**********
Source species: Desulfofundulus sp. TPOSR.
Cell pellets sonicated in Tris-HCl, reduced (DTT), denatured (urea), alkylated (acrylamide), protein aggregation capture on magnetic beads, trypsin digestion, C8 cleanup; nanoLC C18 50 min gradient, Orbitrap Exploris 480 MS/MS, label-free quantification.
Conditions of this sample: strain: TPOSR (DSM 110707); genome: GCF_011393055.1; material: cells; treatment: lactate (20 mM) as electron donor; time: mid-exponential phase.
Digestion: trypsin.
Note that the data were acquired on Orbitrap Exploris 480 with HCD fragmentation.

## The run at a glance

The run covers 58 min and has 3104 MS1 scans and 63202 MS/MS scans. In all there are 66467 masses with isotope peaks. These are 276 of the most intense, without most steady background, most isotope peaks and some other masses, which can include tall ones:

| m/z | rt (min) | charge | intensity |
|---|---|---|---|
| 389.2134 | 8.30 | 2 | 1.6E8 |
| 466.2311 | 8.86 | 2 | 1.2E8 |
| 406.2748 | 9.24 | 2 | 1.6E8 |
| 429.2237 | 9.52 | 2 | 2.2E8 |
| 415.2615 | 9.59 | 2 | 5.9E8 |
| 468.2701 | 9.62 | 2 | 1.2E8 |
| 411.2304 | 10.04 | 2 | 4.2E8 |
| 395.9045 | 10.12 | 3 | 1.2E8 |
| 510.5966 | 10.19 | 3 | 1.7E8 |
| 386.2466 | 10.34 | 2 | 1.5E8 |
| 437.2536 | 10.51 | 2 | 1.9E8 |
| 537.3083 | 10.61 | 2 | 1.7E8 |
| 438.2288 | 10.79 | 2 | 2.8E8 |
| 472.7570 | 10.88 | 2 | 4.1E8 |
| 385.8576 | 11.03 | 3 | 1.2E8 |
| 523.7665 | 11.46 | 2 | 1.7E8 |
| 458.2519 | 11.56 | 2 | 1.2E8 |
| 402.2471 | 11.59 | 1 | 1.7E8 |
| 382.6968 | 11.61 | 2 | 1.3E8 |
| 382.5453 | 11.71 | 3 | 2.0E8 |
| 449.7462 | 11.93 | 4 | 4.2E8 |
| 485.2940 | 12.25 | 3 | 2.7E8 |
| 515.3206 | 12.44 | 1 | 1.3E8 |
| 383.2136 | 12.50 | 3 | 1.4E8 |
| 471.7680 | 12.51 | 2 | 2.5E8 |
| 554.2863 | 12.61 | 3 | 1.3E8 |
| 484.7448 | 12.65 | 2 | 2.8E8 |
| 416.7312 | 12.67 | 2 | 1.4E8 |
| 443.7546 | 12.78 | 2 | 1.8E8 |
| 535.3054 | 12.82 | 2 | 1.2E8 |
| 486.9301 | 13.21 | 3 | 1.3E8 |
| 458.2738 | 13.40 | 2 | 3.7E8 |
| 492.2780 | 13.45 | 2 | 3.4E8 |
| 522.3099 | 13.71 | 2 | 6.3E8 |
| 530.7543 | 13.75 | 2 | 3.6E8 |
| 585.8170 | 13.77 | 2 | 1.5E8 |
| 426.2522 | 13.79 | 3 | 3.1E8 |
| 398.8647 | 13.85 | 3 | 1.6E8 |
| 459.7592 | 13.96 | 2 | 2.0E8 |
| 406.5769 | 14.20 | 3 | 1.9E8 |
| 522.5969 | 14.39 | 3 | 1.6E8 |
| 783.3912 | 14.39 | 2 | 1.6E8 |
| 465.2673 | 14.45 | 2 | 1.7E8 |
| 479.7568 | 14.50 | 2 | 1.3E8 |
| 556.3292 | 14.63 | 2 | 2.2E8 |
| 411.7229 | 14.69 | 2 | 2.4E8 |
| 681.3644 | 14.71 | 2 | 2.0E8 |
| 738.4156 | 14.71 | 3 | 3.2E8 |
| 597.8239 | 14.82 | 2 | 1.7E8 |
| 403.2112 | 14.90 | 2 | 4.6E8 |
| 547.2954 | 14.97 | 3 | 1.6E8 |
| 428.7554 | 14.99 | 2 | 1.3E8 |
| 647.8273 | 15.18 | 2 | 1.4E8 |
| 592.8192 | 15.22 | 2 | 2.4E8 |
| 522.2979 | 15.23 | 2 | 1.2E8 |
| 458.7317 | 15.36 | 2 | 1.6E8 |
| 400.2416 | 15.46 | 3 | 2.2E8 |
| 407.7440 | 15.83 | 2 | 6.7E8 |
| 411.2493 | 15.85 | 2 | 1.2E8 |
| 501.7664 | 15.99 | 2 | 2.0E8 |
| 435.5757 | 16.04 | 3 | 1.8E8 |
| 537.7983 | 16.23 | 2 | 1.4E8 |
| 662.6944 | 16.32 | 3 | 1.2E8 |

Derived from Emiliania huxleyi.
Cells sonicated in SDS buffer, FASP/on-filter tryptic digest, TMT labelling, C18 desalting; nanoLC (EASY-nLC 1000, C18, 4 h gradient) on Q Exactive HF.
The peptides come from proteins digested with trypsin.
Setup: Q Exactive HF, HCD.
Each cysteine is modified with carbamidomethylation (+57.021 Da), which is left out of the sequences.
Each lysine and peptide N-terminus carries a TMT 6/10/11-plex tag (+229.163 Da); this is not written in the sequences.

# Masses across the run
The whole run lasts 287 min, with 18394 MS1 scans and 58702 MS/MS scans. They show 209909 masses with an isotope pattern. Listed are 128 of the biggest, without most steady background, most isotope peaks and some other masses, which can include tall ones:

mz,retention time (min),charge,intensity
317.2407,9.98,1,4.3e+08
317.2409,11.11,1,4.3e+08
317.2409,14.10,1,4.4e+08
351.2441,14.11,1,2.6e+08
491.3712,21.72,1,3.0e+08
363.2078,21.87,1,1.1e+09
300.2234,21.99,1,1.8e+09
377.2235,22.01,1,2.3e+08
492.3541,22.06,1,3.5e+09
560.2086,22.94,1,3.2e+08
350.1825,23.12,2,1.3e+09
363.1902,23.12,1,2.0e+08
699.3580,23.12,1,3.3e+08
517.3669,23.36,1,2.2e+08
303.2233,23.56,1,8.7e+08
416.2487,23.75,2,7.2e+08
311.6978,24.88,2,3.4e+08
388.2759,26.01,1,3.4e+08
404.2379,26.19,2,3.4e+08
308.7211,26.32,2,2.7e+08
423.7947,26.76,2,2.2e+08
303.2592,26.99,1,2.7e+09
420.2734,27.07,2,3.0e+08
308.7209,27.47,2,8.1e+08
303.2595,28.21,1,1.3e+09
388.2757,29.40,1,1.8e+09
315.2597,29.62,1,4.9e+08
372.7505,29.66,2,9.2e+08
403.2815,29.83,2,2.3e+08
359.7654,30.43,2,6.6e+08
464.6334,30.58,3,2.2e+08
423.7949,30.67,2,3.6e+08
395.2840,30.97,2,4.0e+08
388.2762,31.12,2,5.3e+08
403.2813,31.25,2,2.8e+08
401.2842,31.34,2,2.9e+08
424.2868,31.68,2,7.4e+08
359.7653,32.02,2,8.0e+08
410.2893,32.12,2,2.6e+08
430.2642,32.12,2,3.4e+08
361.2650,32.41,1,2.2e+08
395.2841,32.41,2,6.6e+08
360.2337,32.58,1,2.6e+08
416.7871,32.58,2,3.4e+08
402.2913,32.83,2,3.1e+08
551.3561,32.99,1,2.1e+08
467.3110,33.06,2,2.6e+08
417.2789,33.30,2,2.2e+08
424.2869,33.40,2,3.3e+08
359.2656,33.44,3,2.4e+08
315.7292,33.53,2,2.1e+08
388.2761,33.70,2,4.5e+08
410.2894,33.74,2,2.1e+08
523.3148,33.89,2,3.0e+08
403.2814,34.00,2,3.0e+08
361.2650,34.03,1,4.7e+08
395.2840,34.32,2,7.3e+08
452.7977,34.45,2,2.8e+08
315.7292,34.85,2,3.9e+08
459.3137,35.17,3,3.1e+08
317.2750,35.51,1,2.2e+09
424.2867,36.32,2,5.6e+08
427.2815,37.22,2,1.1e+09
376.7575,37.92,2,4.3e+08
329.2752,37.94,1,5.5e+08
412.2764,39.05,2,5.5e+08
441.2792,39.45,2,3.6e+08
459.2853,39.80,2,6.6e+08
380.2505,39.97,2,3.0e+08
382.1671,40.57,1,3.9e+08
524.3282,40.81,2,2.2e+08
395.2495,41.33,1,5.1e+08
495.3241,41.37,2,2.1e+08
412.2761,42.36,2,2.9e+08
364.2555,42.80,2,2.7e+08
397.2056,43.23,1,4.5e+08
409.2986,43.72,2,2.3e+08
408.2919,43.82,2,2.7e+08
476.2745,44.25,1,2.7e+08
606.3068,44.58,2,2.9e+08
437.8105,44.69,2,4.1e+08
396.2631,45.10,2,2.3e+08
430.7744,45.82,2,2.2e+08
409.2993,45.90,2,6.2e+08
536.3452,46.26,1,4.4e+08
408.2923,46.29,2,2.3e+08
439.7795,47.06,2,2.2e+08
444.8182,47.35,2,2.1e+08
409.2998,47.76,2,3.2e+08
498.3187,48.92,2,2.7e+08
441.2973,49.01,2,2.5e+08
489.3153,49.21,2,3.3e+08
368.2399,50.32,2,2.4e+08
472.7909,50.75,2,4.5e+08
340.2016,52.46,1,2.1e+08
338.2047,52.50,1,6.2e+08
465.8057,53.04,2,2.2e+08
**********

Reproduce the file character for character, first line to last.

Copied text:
Source species: Desulfofundulus sp. TPOSR.
Cell pellets sonicated in Tris-HCl, reduced (DTT), denatured (urea), alkylated (acrylamide), protein aggregation capture on magnetic beads, trypsin digestion, C8 cleanup; nanoLC C18 50 min gradient, Orbitrap Exploris 480 MS/MS, label-free quantification.
Conditions of this sample: strain: TPOSR (DSM 110707); genome: GCF_011393055.1; material: cells; treatment: lactate (20 mM) as electron donor; time: mid-exponential phase.
Digestion: trypsin.
Note that the data were acquired on Orbitrap Exploris 480 with HCD fragmentation.

## The run at a glance

The run covers 58 min and has 3104 MS1 scans and 63202 MS/MS scans. In all there are 66467 masses with isotope peaks. These are 276 of the most intense, without most steady background, most isotope peaks and some other masses, which can include tall ones:

| m/z | rt (min) | charge | intensity |
|---|---|---|---|
| 389.2134 | 8.30 | 2 | 1.6E8 |
| 466.2311 | 8.86 | 2 | 1.2E8 |
| 406.2748 | 9.24 | 2 | 1.6E8 |
| 429.2237 | 9.52 | 2 | 2.2E8 |
| 415.2615 | 9.59 | 2 | 5.9E8 |
| 468.2701 | 9.62 | 2 | 1.2E8 |
| 411.2304 | 10.04 | 2 | 4.2E8 |
| 395.9045 | 10.12 | 3 | 1.2E8 |
| 510.5966 | 10.19 | 3 | 1.7E8 |
| 386.2466 | 10.34 | 2 | 1.5E8 |
| 437.2536 | 10.51 | 2 | 1.9E8 |
| 537.3083 | 10.61 | 2 | 1.7E8 |
| 438.2288 | 10.79 | 2 | 2.8E8 |
| 472.7570 | 10.88 | 2 | 4.1E8 |
| 385.8576 | 11.03 | 3 | 1.2E8 |
| 523.7665 | 11.46 | 2 | 1.7E8 |
| 458.2519 | 11.56 | 2 | 1.2E8 |
| 402.2471 | 11.59 | 1 | 1.7E8 |
| 382.6968 | 11.61 | 2 | 1.3E8 |
| 382.5453 | 11.71 | 3 | 2.0E8 |
| 449.7462 | 11.93 | 4 | 4.2E8 |
| 485.2940 | 12.25 | 3 | 2.7E8 |
| 515.3206 | 12.44 | 1 | 1.3E8 |
| 383.2136 | 12.50 | 3 | 1.4E8 |
| 471.7680 | 12.51 | 2 | 2.5E8 |
| 554.2863 | 12.61 | 3 | 1.3E8 |
| 484.7448 | 12.65 | 2 | 2.8E8 |
| 416.7312 | 12.67 | 2 | 1.4E8 |
| 443.7546 | 12.78 | 2 | 1.8E8 |
| 535.3054 | 12.82 | 2 | 1.2E8 |
| 486.9301 | 13.21 | 3 | 1.3E8 |
| 458.2738 | 13.40 | 2 | 3.7E8 |
| 492.2780 | 13.45 | 2 | 3.4E8 |
| 522.3099 | 13.71 | 2 | 6.3E8 |
| 530.7543 | 13.75 | 2 | 3.6E8 |
| 585.8170 | 13.77 | 2 | 1.5E8 |
| 426.2522 | 13.79 | 3 | 3.1E8 |
| 398.8647 | 13.85 | 3 | 1.6E8 |
| 459.7592 | 13.96 | 2 | 2.0E8 |
| 406.5769 | 14.20 | 3 | 1.9E8 |
| 522.5969 | 14.39 | 3 | 1.6E8 |
| 783.3912 | 14.39 | 2 | 1.6E8 |
| 465.2673 | 14.45 | 2 | 1.7E8 |
| 479.7568 | 14.50 | 2 | 1.3E8 |
| 556.3292 | 14.63 | 2 | 2.2E8 |
| 411.7229 | 14.69 | 2 | 2.4E8 |
| 681.3644 | 14.71 | 2 | 2.0E8 |
| 738.4156 | 14.71 | 3 | 3.2E8 |
| 597.8239 | 14.82 | 2 | 1.7E8 |
| 403.2112 | 14.90 | 2 | 4.6E8 |
| 547.2954 | 14.97 | 3 | 1.6E8 |
| 428.7554 | 14.99 | 2 | 1.3E8 |
| 647.8273 | 15.18 | 2 | 1.4E8 |
| 592.8192 | 15.22 | 2 | 2.4E8 |
| 522.2979 | 15.23 | 2 | 1.2E8 |
| 458.7317 | 15.36 | 2 | 1.6E8 |
| 400.2416 | 15.46 | 3 | 2.2E8 |
| 407.7440 | 15.83 | 2 | 6.7E8 |
| 411.2493 | 15.85 | 2 | 1.2E8 |
| 501.7664 | 15.99 | 2 | 2.0E8 |
| 435.5757 | 16.04 | 3 | 1.8E8 |
| 537.7983 | 16.23 | 2 | 1.4E8 |
| 662.6944 | 16.32 | 3 | 1.2E8 |

Derived from Emiliania huxleyi.
Cells sonicated in SDS buffer, FASP/on-filter tryptic digest, TMT labelling, C18 desalting; nanoLC (EASY-nLC 1000, C18, 4 h gradient) on Q Exactive HF.
The peptides come from proteins digested with trypsin.
Setup: Q Exactive HF, HCD.
Each cysteine is modified with carbamidomethylation (+57.021 Da), which is left out of the sequences.
Each lysine and peptide N-terminus carries a TMT 6/10/11-plex tag (+229.163 Da); this is not written in the sequences.

# Masses across the run
The whole run lasts 287 min, with 18394 MS1 scans and 58702 MS/MS scans. They show 209909 masses with an isotope pattern. Listed are 128 of the biggest, without most steady background, most isotope peaks and some other masses, which can include tall ones:

mz,retention time (min),charge,intensity
317.2407,9.98,1,4.3e+08
317.2409,11.11,1,4.3e+08
317.2409,14.10,1,4.4e+08
351.2441,14.11,1,2.6e+08
491.3712,21.72,1,3.0e+08
363.2078,21.87,1,1.1e+09
300.2234,21.99,1,1.8e+09
377.2235,22.01,1,2.3e+08
492.3541,22.06,1,3.5e+09
560.2086,22.94,1,3.2e+08
350.1825,23.12,2,1.3e+09
363.1902,23.12,1,2.0e+08
699.3580,23.12,1,3.3e+08
517.3669,23.36,1,2.2e+08
303.2233,23.56,1,8.7e+08
416.2487,23.75,2,7.2e+08
311.6978,24.88,2,3.4e+08
388.2759,26.01,1,3.4e+08
404.2379,26.19,2,3.4e+08
308.7211,26.32,2,2.7e+08
423.7947,26.76,2,2.2e+08
303.2592,26.99,1,2.7e+09
420.2734,27.07,2,3.0e+08
308.7209,27.47,2,8.1e+08
303.2595,28.21,1,1.3e+09
388.2757,29.40,1,1.8e+09
315.2597,29.62,1,4.9e+08
372.7505,29.66,2,9.2e+08
403.2815,29.83,2,2.3e+08
359.7654,30.43,2,6.6e+08
464.6334,30.58,3,2.2e+08
423.7949,30.67,2,3.6e+08
395.2840,30.97,2,4.0e+08
388.2762,31.12,2,5.3e+08
403.2813,31.25,2,2.8e+08
401.2842,31.34,2,2.9e+08
424.2868,31.68,2,7.4e+08
359.7653,32.02,2,8.0e+08
410.2893,32.12,2,2.6e+08
430.2642,32.12,2,3.4e+08
361.2650,32.41,1,2.2e+08
395.2841,32.41,2,6.6e+08
360.2337,32.58,1,2.6e+08
416.7871,32.58,2,3.4e+08
402.2913,32.83,2,3.1e+08
551.3561,32.99,1,2.1e+08
467.3110,33.06,2,2.6e+08
417.2789,33.30,2,2.2e+08
424.2869,33.40,2,3.3e+08
359.2656,33.44,3,2.4e+08
315.7292,33.53,2,2.1e+08
388.2761,33.70,2,4.5e+08
410.2894,33.74,2,2.1e+08
523.3148,33.89,2,3.0e+08
403.2814,34.00,2,3.0e+08
361.2650,34.03,1,4.7e+08
395.2840,34.32,2,7.3e+08
452.7977,34.45,2,2.8e+08
315.7292,34.85,2,3.9e+08
459.3137,35.17,3,3.1e+08
317.2750,35.51,1,2.2e+09
424.2867,36.32,2,5.6e+08
427.2815,37.22,2,1.1e+09
376.7575,37.92,2,4.3e+08
329.2752,37.94,1,5.5e+08
412.2764,39.05,2,5.5e+08
441.2792,39.45,2,3.6e+08
459.2853,39.80,2,6.6e+08
380.2505,39.97,2,3.0e+08
382.1671,40.57,1,3.9e+08
524.3282,40.81,2,2.2e+08
395.2495,41.33,1,5.1e+08
495.3241,41.37,2,2.1e+08
412.2761,42.36,2,2.9e+08
364.2555,42.80,2,2.7e+08
397.2056,43.23,1,4.5e+08
409.2986,43.72,2,2.3e+08
408.2919,43.82,2,2.7e+08
476.2745,44.25,1,2.7e+08
606.3068,44.58,2,2.9e+08
437.8105,44.69,2,4.1e+08
396.2631,45.10,2,2.3e+08
430.7744,45.82,2,2.2e+08
409.2993,45.90,2,6.2e+08
536.3452,46.26,1,4.4e+08
408.2923,46.29,2,2.3e+08
439.7795,47.06,2,2.2e+08
444.8182,47.35,2,2.1e+08
409.2998,47.76,2,3.2e+08
498.3187,48.92,2,2.7e+08
441.2973,49.01,2,2.5e+08
489.3153,49.21,2,3.3e+08
368.2399,50.32,2,2.4e+08
472.7909,50.75,2,4.5e+08
340.2016,52.46,1,2.1e+08
338.2047,52.50,1,6.2e+08
465.8057,53.04,2,2.2e+08